Court Watch 8-2014


[16th May 2014]

Post-July 2013 Election Petitions:  Part III  
The Chebundo & Timba Petitions

Court Watches 6/2014 of 24th April and 7/2014 of 28th April were devoted to election petitions following last year’s harmonised elections that were either dismissed by the Electoral Court, or withdrawn by the petitioners, because of lack of funds or procedural defects, and without the court having heard evidence about or come to conclusions on the validity of the complaints raised by the petitioners. 

This bulletin concentrates on the only two petitions that survived the weeding-out process outlined in those two bulletins:

- Blessing Chebundo’s petition challenging the KweKwe Central result in the Electoral Court, Bulawayo, in which judgment was handed down on 30th April; and

- Jameson Timba’s petition challenging the Mount Pleasant result in the Electoral Court, Harare, in which the decision of the court is still awaited. 

In each case, the petitioner had held the seat in the previous Parliament, stood for re-election on 31st July 2013 under the MDC-T banner, and lost the seat to a ZANU-PF candidate.  

Reminder: Deadlines for Deciding Election Petitions

Presidential election petitions  The Constitution itself, in section 93, provides that an election petition challenging a Presidential election must be:

- lodged with the Constitutional Court within seven days of the election result being announced, and

- decided by the Constitutional Court within 14 days after its lodging. 

Mr Tsvangirai’s election petition was lodged in good time, and the Constitutional Court duly rejected it and confirmed Mr Mugabe’s election as President within the 14-day period stipulated by section 93.   

Other election petitions   The Constitution fixes no specific deadline for deciding Parliamentary or local authority election challenges, saying only that the State, including legislature, executive and judiciary, must “ensure the timely resolution of election disputes” [section 155(2)(e)].  But, the Electoral Act, in section 182, says an election petition challenging a parliamentary or local council result must be decided within six months of its presentation, and any appeal to the Supreme Court from a decision of the Electoral Court within six months of the appeal being lodged.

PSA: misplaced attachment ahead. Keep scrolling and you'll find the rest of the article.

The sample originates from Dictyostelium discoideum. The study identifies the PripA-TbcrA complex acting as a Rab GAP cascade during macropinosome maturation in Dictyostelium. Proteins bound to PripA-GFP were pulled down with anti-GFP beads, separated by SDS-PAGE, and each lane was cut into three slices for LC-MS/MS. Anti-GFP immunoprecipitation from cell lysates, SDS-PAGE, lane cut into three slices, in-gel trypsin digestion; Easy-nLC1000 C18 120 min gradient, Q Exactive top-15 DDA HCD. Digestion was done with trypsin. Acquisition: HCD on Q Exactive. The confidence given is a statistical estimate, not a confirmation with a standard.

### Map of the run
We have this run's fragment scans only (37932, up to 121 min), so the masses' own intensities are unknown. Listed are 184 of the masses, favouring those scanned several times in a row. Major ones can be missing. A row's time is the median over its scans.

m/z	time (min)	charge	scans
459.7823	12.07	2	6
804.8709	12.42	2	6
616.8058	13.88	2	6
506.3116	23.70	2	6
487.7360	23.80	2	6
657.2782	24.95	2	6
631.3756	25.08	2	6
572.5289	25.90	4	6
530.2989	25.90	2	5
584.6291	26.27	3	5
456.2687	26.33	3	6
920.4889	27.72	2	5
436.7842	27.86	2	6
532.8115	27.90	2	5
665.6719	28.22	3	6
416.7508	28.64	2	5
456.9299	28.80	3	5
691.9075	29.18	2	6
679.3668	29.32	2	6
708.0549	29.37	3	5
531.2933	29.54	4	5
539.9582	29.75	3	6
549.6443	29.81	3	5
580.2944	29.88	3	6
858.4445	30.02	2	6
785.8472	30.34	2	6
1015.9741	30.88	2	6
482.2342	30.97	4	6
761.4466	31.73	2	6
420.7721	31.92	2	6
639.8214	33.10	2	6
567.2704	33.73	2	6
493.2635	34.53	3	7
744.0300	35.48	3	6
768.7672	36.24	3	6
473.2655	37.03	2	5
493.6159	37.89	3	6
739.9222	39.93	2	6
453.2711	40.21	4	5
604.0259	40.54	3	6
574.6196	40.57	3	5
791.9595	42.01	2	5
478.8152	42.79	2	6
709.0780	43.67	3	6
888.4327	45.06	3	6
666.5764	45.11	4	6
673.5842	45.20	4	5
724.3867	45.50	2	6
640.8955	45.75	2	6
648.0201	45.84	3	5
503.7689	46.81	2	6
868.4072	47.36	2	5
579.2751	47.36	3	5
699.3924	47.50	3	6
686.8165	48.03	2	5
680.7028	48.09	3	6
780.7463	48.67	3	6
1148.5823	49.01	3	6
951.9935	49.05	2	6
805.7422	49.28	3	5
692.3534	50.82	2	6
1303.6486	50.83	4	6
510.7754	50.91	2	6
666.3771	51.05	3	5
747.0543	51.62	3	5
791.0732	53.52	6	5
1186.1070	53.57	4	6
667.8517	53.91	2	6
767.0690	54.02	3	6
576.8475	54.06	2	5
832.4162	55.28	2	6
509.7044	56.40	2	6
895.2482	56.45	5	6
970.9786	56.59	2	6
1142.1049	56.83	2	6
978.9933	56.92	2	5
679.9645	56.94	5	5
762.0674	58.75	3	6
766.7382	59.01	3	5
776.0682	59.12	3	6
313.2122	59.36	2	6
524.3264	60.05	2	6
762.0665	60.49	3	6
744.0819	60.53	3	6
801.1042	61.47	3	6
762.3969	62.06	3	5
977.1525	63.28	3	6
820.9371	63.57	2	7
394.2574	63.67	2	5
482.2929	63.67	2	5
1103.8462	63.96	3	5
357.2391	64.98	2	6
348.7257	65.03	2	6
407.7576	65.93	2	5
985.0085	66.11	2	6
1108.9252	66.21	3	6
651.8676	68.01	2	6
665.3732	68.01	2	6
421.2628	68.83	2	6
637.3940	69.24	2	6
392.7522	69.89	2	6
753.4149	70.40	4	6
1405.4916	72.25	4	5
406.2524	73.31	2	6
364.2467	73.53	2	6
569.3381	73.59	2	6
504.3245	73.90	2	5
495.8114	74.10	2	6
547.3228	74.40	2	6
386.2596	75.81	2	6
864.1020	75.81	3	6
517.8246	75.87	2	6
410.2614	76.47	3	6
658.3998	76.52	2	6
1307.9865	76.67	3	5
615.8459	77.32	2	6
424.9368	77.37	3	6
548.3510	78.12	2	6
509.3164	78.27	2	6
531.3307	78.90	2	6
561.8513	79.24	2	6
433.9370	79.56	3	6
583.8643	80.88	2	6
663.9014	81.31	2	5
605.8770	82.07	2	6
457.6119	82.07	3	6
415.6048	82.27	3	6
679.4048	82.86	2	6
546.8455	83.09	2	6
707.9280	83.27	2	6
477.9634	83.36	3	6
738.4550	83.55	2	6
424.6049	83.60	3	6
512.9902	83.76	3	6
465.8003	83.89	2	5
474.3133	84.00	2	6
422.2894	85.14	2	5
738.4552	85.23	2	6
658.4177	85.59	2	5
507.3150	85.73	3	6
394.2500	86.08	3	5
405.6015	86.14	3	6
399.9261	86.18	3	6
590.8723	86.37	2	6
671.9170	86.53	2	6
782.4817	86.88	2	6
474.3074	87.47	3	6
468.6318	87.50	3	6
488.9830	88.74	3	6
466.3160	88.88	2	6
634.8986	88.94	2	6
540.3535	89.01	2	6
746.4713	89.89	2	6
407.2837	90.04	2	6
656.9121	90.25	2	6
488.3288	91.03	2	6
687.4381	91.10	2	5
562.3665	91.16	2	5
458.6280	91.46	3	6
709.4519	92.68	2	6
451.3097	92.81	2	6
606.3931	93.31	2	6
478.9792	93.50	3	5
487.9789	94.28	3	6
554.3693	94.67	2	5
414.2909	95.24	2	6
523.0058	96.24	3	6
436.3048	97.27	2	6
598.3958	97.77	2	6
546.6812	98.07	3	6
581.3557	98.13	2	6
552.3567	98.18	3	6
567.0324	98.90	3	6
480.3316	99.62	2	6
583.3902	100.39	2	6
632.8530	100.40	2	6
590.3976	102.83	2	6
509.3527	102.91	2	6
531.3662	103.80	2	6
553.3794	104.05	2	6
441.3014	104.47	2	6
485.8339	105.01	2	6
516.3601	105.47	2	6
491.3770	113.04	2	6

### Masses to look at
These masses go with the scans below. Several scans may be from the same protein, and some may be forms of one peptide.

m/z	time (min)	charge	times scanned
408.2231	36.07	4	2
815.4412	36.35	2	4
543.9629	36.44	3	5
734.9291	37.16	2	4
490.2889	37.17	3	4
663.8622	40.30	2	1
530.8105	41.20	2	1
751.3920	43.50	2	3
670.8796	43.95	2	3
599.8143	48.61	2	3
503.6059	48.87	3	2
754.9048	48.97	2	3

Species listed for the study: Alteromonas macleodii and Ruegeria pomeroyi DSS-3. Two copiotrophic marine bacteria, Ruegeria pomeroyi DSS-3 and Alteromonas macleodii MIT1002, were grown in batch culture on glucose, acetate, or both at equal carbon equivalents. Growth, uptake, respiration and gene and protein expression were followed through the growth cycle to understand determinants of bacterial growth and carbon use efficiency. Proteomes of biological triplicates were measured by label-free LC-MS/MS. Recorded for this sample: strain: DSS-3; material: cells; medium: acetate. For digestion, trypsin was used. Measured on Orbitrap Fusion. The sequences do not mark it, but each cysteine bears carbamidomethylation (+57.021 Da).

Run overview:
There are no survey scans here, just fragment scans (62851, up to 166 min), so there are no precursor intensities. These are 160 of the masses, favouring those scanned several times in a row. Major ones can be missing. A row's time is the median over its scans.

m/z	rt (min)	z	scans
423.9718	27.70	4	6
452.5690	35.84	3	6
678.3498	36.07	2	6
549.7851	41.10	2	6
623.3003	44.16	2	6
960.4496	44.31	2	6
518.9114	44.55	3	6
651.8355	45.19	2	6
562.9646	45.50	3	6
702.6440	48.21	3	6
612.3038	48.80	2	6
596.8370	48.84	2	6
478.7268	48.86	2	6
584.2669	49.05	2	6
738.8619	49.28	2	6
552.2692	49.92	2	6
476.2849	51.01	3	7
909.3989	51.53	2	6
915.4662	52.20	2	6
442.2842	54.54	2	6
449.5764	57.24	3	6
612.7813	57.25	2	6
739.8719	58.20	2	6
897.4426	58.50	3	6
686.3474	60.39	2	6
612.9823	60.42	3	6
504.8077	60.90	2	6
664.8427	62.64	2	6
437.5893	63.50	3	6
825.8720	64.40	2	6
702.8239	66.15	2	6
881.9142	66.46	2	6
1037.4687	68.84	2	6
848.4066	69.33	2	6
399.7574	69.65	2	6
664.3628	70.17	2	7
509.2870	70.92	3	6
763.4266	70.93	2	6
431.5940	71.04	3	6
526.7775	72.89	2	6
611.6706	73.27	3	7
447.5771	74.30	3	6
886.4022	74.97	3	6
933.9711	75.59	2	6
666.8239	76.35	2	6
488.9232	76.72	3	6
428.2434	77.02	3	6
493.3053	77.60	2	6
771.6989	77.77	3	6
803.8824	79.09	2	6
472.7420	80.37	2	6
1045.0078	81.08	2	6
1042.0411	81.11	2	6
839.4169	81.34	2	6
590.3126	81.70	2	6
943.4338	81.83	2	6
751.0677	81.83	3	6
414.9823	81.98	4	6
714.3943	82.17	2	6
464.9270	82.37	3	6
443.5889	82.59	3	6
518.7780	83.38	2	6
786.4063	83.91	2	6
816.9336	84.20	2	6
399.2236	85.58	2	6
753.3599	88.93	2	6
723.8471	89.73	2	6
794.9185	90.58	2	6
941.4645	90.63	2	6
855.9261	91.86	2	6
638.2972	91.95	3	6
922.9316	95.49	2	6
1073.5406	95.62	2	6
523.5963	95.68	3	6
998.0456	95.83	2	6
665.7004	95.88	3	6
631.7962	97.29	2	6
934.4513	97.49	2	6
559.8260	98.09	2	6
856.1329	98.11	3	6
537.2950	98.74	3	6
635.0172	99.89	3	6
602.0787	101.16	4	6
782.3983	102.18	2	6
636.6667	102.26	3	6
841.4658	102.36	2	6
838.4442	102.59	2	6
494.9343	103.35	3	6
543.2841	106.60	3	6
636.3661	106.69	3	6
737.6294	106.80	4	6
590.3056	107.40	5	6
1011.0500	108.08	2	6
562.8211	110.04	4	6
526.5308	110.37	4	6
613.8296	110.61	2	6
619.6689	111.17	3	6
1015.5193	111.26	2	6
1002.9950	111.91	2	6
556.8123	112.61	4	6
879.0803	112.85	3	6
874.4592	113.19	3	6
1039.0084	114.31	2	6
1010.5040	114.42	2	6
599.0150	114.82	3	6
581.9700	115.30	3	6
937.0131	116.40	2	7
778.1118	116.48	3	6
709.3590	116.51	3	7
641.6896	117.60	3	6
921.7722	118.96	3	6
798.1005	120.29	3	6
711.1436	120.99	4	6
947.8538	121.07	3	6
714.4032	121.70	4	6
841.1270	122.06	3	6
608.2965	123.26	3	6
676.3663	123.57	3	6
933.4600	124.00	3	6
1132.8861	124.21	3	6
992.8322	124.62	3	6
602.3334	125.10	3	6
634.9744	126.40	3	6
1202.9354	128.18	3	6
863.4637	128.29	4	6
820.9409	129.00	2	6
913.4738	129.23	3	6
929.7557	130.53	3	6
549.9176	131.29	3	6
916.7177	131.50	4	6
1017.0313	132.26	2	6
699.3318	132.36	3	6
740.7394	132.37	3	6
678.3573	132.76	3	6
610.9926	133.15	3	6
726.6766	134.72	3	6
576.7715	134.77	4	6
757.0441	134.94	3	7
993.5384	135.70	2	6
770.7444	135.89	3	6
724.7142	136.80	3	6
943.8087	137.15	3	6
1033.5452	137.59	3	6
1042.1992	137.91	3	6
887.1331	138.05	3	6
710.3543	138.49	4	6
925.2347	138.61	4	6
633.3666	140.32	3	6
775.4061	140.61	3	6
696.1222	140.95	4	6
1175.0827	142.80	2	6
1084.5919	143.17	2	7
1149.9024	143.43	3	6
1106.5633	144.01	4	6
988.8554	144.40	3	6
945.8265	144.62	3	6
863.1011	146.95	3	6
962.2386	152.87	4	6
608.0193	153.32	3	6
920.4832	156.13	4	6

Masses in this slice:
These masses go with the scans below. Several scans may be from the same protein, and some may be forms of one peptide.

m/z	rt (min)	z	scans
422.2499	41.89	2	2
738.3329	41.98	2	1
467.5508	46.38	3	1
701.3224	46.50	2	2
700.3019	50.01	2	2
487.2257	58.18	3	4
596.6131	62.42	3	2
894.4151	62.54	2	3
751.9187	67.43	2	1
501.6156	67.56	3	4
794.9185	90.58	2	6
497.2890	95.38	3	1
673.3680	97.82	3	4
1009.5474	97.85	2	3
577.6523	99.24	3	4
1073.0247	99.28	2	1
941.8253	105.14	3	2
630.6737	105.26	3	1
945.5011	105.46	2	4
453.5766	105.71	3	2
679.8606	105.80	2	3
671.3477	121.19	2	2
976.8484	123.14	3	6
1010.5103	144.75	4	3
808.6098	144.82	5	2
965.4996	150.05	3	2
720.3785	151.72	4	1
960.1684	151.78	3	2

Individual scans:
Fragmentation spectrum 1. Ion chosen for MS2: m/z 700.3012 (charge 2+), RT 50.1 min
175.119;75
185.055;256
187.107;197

In the KweKwe Central and Mount Pleasant cases the six months allowed for the Electoral Court’s decision expired on 16th February.

Mid-February deadline missed in these cases  Despite the statutory deadline, both the Timba and Chebundo petitions remained undecided by 16th February.  There were hearings in both cases after that date [see below] until legal arguments had been concluded, and the presiding judges then reserved judgment.

Effect of missing the deadline  In both cases the lawyers presented legal argument on the meaning of the deadline provision and the effect of the failure to meet the deadline.  Counsel for the sitting MP in the Mount Pleasant case submitted that the deadline provision meant that Mr Timba’s petition had automatically lapsed and become a nullity on 16th February.  It remains to be seen what the Electoral Court decides on this issue.  Will it, perhaps, conclude that a petitioner can hardly be blamed for a situation not really under his or her control, and therefore that a court’s failure to comply with a deadline of this sort does not cause automatic nullity because that would be neither reasonable nor fair?

Blessing Chebundo v Masangano Matambanadzo [KweKwe Central]

Granting of default judgment ordering by-election  Mr Chebundo’s petition for the setting aside of the ZANU-PF victory in Kwekwe Central was set down for hearing on 2nd December in the Electoral Court in Bulawayo.  Neither the winner of the election – the sitting MP Mr Matambanadzo – nor his lawyers were present in court.  Justice Mutema heard submissions from Mr Chebundo’s lawyer and then proceeded to grant a default judgment in favour of Mr Blessing Chebundo, ruling that Mr Matambanadzo “was not duly elected as a member of the House of Assembly for KweKwe Central during the July 31 elections.”